U.S. Trade Representative Robert B. Zoellick is advising India to lower its trade barriers if it wants a larger role in the global economy.

Mr. Zoellick says India must lower trade barriers in all sectors of its economy if it wants to continue to benefit from the outsourcing of jobs from Europe and the United States - a major factor in India's expanding economy.

The movement of service and information technology jobs by Western companies to low-cost countries like India in recent years has recently become controversial in the United States and has prompted proposed legislation to prevent the flight of jobs overseas.

Mr. Zoellick told reporters in New Delhi outsourcing can only be sustained if there is what he called "fair job creation" on both sides. He says this will happen if India is willing to follow the rules of free trade as it starts to play a greater role in the world economy.

"If India wants to have the ability to have outsourcing, and wants to have the ability to sell goods to the United States, well, you see, India is also going to have to open up," he said.

India has among the highest tariffs in the world on agricultural and manufactured goods. Critics also complain of restrictive trade rules in such areas as telecommunications and the financial sector. India began to liberalize its economy in 1991, but critics have repeatedly said it is not moving fast enough.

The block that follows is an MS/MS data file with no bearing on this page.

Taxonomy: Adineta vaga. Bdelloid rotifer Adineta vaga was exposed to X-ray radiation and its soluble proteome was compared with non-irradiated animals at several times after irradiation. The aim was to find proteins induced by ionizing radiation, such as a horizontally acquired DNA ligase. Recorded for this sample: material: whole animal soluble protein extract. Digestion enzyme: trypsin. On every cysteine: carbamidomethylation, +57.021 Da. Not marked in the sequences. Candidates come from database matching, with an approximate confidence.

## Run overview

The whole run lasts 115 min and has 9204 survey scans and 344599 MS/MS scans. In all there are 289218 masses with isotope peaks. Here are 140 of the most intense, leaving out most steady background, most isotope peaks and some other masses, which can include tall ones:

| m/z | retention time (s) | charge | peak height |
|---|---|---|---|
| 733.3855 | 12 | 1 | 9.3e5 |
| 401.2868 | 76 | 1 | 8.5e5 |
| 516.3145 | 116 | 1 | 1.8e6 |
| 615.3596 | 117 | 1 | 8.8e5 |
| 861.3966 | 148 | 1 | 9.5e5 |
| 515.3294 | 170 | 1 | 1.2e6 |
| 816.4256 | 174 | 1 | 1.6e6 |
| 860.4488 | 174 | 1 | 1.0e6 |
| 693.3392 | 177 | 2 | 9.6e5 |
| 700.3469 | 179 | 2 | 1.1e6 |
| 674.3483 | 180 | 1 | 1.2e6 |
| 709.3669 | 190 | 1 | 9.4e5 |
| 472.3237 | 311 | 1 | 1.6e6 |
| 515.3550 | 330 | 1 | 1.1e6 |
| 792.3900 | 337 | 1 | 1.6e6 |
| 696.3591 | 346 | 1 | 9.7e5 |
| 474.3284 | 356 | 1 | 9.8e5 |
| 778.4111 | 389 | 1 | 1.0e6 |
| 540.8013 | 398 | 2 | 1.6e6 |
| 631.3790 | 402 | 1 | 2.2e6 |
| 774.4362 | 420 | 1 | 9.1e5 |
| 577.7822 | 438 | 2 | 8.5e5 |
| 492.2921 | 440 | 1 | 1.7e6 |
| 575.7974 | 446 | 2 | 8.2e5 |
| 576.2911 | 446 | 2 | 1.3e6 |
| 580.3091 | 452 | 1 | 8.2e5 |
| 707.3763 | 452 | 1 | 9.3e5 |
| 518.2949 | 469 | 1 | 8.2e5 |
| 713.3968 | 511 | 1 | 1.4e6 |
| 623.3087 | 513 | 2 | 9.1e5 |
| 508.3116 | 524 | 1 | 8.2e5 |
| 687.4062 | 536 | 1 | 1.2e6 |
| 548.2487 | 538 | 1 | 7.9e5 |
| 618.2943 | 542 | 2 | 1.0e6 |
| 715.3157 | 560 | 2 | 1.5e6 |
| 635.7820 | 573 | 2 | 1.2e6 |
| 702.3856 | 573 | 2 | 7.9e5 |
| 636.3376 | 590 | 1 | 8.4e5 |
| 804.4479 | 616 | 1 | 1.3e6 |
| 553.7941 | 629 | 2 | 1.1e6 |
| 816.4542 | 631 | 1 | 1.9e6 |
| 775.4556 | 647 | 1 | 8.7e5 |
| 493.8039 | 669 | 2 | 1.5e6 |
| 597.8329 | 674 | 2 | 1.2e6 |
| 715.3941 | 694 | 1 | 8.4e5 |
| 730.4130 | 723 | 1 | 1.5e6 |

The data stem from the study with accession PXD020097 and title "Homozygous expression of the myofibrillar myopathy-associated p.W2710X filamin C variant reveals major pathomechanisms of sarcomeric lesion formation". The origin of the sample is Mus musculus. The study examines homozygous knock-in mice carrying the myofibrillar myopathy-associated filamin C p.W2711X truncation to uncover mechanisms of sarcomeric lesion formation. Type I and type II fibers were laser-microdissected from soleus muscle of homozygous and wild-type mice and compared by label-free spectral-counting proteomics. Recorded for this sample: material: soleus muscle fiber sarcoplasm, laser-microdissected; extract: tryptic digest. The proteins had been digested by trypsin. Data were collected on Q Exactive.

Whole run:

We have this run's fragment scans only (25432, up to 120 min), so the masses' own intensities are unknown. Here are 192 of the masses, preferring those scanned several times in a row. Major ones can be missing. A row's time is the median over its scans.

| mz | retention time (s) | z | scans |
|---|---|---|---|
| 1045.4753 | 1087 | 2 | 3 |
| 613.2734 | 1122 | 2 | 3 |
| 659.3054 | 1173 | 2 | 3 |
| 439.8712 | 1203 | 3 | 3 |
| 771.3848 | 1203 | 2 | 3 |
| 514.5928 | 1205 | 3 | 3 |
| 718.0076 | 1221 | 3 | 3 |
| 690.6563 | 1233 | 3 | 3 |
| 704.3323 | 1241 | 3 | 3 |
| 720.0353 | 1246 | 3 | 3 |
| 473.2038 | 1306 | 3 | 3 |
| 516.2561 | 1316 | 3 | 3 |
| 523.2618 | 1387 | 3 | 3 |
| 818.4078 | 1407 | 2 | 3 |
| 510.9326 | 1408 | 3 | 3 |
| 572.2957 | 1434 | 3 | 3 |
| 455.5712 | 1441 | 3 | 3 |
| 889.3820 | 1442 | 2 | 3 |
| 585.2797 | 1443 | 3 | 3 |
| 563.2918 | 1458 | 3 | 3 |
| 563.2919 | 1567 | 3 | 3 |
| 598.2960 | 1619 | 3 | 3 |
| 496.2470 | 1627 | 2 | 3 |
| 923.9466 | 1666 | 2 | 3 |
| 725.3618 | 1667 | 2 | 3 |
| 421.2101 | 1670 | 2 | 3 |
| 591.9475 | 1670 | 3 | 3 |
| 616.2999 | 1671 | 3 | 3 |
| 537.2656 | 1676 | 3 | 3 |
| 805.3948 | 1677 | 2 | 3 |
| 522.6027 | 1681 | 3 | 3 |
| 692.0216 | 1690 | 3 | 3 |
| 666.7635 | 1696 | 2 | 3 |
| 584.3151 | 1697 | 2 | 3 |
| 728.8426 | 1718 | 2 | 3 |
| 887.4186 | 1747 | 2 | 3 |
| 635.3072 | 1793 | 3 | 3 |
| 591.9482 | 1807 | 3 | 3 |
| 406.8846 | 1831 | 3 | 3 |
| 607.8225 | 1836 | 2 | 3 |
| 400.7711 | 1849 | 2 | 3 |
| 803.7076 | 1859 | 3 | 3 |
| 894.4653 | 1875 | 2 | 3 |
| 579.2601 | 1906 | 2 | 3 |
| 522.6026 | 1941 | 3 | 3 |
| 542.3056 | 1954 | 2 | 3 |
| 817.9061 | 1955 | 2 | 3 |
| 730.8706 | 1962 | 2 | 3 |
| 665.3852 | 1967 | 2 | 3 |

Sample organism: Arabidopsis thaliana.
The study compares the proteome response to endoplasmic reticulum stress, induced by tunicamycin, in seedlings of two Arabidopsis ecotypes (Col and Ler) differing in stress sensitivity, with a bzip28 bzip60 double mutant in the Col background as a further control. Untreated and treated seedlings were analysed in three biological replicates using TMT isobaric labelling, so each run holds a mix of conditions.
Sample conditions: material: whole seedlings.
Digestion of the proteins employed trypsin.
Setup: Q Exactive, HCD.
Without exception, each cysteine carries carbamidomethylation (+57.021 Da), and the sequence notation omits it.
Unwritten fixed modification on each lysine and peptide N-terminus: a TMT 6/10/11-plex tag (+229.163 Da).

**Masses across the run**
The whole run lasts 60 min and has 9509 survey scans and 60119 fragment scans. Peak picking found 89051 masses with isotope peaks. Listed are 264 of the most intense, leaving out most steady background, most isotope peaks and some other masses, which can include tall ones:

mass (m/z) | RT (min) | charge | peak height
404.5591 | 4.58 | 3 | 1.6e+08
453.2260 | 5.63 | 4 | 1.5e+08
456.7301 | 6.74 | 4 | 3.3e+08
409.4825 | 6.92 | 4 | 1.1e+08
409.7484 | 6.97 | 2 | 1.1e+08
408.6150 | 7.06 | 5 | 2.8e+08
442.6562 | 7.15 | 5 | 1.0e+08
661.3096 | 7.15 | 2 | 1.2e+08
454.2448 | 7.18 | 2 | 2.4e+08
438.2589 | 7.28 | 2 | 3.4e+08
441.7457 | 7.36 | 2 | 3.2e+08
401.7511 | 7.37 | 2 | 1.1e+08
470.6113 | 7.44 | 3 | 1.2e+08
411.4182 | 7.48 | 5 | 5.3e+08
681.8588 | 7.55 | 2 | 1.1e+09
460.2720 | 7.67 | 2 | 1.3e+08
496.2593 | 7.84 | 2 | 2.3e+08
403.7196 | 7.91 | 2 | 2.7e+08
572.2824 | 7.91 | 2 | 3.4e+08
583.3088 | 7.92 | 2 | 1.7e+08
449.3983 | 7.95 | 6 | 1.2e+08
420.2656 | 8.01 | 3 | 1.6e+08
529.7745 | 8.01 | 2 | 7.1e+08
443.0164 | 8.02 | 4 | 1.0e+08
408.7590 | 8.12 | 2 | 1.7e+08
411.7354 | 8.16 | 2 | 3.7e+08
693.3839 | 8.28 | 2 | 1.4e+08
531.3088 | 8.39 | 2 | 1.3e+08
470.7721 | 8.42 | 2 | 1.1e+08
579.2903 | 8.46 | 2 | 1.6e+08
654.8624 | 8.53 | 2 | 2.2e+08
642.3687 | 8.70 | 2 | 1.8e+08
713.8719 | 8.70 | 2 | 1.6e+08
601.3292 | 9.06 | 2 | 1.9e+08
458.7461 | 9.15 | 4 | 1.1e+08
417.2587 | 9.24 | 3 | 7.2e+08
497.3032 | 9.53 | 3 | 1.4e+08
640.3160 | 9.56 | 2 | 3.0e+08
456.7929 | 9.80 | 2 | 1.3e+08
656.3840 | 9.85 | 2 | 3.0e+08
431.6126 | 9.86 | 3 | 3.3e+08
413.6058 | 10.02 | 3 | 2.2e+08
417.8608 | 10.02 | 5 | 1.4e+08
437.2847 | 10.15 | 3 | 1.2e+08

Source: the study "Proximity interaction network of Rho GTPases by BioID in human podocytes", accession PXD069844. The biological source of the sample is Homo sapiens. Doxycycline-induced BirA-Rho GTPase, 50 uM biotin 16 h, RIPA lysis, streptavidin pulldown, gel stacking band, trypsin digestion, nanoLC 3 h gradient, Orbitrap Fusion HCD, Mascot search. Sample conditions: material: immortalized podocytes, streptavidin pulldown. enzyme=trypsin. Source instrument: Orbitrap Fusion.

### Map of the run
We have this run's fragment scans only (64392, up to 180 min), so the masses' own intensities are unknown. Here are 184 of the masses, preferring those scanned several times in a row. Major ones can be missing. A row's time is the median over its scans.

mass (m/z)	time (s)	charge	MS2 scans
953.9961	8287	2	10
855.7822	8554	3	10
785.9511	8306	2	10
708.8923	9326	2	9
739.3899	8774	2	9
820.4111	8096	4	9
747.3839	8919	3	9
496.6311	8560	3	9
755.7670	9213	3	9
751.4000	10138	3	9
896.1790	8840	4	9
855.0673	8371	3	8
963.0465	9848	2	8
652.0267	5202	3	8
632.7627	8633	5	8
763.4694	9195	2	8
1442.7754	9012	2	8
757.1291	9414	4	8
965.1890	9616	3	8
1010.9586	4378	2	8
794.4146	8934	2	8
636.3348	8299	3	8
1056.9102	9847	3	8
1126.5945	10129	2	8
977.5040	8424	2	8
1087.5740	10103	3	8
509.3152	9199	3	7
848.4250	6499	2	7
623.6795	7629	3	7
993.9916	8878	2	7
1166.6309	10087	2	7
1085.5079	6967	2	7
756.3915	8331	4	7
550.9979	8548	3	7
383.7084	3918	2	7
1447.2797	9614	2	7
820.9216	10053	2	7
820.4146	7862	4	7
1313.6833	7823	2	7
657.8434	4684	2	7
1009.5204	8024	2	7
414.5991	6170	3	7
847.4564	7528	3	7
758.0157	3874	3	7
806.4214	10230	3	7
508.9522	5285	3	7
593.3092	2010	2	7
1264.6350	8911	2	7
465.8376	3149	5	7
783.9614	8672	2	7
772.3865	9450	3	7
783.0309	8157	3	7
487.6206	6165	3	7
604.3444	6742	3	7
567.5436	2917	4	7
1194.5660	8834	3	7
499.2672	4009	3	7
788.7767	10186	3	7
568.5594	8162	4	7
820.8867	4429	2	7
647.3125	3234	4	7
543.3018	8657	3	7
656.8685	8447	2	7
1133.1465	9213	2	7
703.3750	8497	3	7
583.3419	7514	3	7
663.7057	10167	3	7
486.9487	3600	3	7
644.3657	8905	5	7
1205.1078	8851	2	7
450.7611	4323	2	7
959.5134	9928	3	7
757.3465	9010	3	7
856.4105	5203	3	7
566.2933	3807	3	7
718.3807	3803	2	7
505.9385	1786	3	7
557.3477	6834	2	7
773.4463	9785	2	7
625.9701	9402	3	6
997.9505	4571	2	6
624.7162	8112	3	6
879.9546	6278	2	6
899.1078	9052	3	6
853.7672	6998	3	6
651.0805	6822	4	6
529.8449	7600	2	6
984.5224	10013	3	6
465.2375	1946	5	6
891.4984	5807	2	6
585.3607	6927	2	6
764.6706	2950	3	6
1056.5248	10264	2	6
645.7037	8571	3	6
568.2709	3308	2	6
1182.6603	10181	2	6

Mr. Zoellick is on a multi-nation trip to promote a restarting of the stalled world trade negotiations. He says new international agreements on lower tarrifs are needed to hasten the process of global economic recovery.

"We have to make trade a two-day street," said Mr. Zoellick. "If we are to continue to have expansion of global markets and services and agriculture, we have to open it for all."

The last round of multilateral trade talks in Mexico last year collapsed when developing countries, including India, refused to give agricultural goods from developed countries freer access to their markets. They insisted this could only happen if richer countries phased out farm subsidies.

Mr. Zoellick has already visited China, Japan and other East Asian countries, and now goes on to Africa, Europe and Latin America to explore ways to revive the world trade negotiations.